Many Twitter users look to wield such followings like a bat to beat brands with, calling them out publicly and pressuring them with their large audience seemingly looking on. And while brands should always strive to provide the best service they can anyway, it’s often the case that such ‘influencers’ are not who they seem, and such behavior is simply not necessary, nor helpful.
And that’s before you consider the case of influencer marketing and brands wasting money on ‘influencers’ who can’t actually prompt their audience to take any measurable action. If Twitter can work to provide more relevant numbers, in variance to follower counts, that could be a good move.
On one hand, it’s good to see Twitter looking into its options, and seeking solutions. But the larger hope is that Twitter might be able to sort their internal thinking out more thoroughly, and provide solutions which are uniformly actionable across all its departments and regions.
In the past – in the case of Twitter verification, for example – Twitter has been somewhat its own worst enemy, with different internal groups implementing such process based on misaligned interpretations of the platform’s own rules. Such confusion still seems apparent, with Dorsey tweeting various explanations of their processes, then clarifying or backtracking, while other Twitter employees openly debate the same via public forums.
Dorsey appears to encourage this, saying that they would like to be more open with their thinking on such changes, but from an outside perspective, it often just seems like the platform is not mature enough to handle its business, or lacks the fortitude to simply take hard action.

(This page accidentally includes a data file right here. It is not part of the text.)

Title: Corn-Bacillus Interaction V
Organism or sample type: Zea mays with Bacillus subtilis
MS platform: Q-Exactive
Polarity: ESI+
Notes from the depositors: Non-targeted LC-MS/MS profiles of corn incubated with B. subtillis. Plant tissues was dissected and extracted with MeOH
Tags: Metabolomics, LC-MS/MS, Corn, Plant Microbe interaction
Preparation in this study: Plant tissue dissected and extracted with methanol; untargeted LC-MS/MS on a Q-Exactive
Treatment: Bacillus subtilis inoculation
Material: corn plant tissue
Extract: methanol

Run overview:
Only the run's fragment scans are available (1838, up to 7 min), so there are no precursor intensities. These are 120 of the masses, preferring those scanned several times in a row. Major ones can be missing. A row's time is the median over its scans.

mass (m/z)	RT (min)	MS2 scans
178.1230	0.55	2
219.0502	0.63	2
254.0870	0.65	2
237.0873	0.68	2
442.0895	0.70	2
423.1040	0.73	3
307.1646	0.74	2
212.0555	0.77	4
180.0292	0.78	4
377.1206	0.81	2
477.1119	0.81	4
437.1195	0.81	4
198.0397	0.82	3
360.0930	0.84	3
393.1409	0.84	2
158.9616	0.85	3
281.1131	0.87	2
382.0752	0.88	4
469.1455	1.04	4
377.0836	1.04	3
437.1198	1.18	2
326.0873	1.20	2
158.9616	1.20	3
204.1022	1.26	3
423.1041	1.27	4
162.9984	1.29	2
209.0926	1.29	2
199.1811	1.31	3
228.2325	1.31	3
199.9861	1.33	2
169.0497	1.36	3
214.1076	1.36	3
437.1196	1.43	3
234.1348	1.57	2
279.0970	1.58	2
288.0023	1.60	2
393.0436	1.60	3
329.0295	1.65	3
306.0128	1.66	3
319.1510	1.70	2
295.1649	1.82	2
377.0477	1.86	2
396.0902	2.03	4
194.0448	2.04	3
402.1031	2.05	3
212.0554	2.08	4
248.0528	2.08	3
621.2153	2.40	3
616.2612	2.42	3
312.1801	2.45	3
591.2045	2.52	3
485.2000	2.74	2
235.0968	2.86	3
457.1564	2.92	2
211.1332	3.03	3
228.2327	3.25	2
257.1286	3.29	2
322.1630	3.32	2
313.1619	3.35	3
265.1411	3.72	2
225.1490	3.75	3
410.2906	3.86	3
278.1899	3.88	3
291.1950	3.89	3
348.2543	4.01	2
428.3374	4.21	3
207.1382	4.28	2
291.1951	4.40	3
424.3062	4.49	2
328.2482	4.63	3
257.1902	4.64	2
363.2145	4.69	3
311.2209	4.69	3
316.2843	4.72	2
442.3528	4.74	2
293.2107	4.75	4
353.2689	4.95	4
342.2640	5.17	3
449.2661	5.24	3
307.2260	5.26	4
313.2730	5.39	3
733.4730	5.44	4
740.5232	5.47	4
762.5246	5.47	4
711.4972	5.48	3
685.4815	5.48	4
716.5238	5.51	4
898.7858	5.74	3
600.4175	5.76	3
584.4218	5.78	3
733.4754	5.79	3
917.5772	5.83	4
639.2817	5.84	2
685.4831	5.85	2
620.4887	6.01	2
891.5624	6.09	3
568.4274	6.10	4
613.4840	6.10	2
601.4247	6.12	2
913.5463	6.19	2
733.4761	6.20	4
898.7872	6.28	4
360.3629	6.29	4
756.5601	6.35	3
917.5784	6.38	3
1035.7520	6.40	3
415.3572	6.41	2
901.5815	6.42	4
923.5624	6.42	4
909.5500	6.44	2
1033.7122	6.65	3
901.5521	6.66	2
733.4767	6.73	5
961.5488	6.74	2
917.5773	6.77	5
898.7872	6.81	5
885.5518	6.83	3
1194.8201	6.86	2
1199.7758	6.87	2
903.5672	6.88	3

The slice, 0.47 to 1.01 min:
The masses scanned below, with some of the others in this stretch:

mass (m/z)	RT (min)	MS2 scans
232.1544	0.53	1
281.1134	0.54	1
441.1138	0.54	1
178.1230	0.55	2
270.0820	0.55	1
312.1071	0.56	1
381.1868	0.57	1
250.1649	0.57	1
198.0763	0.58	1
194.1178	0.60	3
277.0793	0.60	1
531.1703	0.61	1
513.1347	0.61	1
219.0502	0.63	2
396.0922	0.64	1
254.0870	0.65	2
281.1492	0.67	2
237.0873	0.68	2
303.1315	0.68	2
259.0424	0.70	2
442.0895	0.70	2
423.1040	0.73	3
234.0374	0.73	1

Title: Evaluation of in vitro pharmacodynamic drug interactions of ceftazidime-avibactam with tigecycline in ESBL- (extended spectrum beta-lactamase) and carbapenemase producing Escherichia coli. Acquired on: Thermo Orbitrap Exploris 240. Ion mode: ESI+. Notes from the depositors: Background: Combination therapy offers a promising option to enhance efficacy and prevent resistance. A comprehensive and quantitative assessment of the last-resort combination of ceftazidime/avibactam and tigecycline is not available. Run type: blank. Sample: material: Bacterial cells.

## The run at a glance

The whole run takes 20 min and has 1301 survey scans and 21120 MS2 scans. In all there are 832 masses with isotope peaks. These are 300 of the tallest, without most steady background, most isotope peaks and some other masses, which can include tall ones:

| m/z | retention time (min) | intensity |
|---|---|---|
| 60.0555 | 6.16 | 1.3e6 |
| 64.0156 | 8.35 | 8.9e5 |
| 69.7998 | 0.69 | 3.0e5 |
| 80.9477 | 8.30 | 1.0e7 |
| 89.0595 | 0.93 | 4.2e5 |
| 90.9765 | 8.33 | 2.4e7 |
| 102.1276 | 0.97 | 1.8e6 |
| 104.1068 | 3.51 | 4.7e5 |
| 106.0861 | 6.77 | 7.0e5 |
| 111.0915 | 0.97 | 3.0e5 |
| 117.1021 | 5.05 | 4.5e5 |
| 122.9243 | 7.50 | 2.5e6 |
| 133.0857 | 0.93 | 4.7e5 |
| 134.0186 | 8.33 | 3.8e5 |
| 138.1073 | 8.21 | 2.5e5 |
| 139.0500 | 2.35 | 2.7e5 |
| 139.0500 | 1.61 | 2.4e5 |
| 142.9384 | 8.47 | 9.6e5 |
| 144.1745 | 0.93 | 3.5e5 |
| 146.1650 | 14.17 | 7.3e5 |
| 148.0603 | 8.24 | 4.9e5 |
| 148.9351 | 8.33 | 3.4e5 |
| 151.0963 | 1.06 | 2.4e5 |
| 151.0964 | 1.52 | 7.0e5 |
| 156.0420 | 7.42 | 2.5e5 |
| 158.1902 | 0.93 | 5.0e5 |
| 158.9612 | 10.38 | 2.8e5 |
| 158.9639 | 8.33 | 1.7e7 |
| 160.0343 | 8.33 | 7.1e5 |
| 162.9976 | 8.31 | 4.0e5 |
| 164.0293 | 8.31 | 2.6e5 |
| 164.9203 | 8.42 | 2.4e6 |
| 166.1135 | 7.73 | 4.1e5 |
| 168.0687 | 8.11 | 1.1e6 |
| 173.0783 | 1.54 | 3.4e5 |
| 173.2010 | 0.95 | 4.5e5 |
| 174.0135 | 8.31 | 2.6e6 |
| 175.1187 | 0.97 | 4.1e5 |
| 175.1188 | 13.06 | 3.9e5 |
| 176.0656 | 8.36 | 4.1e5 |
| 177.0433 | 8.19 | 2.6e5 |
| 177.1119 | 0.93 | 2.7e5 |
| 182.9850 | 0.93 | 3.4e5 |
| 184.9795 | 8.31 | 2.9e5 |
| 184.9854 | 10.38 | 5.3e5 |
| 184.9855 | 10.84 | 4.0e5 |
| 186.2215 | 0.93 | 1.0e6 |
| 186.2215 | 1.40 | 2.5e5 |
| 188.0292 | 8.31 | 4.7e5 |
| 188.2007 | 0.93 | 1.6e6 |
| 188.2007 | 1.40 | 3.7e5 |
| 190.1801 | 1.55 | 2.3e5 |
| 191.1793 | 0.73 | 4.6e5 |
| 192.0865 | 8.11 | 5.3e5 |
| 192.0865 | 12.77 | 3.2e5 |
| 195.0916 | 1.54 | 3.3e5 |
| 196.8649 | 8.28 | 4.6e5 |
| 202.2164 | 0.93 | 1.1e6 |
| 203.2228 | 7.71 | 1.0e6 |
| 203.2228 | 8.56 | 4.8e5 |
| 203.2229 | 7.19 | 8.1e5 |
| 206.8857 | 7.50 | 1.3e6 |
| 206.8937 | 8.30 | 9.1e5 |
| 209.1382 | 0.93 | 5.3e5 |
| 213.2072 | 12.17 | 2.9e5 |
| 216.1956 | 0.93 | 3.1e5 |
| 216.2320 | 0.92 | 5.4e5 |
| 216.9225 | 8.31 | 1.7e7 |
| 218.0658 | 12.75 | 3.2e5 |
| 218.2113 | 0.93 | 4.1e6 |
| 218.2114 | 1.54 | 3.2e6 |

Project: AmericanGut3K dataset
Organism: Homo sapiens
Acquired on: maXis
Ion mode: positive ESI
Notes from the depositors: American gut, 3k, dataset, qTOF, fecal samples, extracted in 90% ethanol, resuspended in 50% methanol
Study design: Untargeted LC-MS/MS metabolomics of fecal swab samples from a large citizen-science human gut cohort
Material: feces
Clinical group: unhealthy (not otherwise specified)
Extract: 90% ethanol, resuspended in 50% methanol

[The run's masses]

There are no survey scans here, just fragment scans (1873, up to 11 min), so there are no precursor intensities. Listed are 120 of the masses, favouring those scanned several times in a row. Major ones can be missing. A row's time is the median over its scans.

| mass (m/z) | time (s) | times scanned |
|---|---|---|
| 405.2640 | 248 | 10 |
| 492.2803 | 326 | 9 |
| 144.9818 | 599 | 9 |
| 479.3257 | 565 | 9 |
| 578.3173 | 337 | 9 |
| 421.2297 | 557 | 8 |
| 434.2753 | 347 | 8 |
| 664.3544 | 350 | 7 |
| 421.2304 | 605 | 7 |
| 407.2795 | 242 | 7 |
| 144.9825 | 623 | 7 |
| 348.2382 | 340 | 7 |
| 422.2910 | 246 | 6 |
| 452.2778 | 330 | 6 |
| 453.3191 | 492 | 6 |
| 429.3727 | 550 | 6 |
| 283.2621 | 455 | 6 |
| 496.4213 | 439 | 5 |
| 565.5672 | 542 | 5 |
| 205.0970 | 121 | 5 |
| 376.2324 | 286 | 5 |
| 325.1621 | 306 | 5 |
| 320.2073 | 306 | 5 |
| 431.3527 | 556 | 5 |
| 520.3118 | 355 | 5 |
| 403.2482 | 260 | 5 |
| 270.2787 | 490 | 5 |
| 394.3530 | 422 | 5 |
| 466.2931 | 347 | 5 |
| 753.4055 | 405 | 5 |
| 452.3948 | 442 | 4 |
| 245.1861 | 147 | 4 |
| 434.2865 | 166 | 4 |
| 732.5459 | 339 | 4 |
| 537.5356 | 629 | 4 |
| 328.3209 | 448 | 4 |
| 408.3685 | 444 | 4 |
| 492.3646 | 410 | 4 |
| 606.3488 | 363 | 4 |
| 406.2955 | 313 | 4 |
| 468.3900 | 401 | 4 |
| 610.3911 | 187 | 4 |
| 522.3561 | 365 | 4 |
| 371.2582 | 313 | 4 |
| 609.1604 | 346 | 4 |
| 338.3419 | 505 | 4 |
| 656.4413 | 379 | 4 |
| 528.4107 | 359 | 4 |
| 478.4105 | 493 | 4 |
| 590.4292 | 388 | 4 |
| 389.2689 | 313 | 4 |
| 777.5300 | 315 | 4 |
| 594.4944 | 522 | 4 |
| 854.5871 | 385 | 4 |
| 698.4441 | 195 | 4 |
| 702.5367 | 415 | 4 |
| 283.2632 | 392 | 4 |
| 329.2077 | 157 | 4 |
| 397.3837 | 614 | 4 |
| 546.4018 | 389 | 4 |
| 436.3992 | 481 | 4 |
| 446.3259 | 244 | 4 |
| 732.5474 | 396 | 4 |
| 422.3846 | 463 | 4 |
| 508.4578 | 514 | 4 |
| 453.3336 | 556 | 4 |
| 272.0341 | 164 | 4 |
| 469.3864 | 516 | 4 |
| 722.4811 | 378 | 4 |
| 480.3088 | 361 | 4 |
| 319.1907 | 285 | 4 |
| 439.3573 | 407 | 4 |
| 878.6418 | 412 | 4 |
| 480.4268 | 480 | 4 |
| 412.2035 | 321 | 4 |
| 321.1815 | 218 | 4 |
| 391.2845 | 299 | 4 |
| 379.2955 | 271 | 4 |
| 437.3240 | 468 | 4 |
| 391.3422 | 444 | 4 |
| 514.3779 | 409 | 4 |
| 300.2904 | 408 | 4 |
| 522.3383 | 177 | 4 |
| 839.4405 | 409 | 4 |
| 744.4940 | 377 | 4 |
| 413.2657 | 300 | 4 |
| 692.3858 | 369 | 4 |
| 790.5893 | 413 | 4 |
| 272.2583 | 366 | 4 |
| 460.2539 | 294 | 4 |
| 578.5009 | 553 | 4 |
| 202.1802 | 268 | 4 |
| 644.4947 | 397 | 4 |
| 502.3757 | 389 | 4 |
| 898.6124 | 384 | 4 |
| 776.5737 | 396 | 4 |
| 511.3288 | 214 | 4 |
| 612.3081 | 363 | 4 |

That also may be what leads to outsiders suggesting their own solutions – like removing anonymity from the app or even building their own brand ‘block lists’ to hurt Twitter’s bottom line in order to force action. Facebook regularly comes under similar scrutiny, but The Social Network doesn’t have the same level of outside suggestions being broadcast in the mass media.
Is that because Facebook is simply better at managing its business, or is it because Facebook generally has a defined policy on each element, which, whether you like it or not, is what they stick to, while Twitter seems to be flailing at times, looking for answers?
That apparent lack of cohesion could be what inspires more people to offer their advice to Dorsey and Co, which fuels the narrative that they don’t really know what they’re doing. Twitter could counter this by taking a harder line, but then, of course, they need to know themselves what that line actually is.
Essentially, Dorsey’s desire for openness on such matters is admirable, but there’s a reason that approach is not common. Maybe Twitter can handle the criticism that comes with such, but by failing to take definitive actions and rulings, and stick to them, the company only appears to be opening the door for increased judgment, which has long defined Twitter’s company narrative.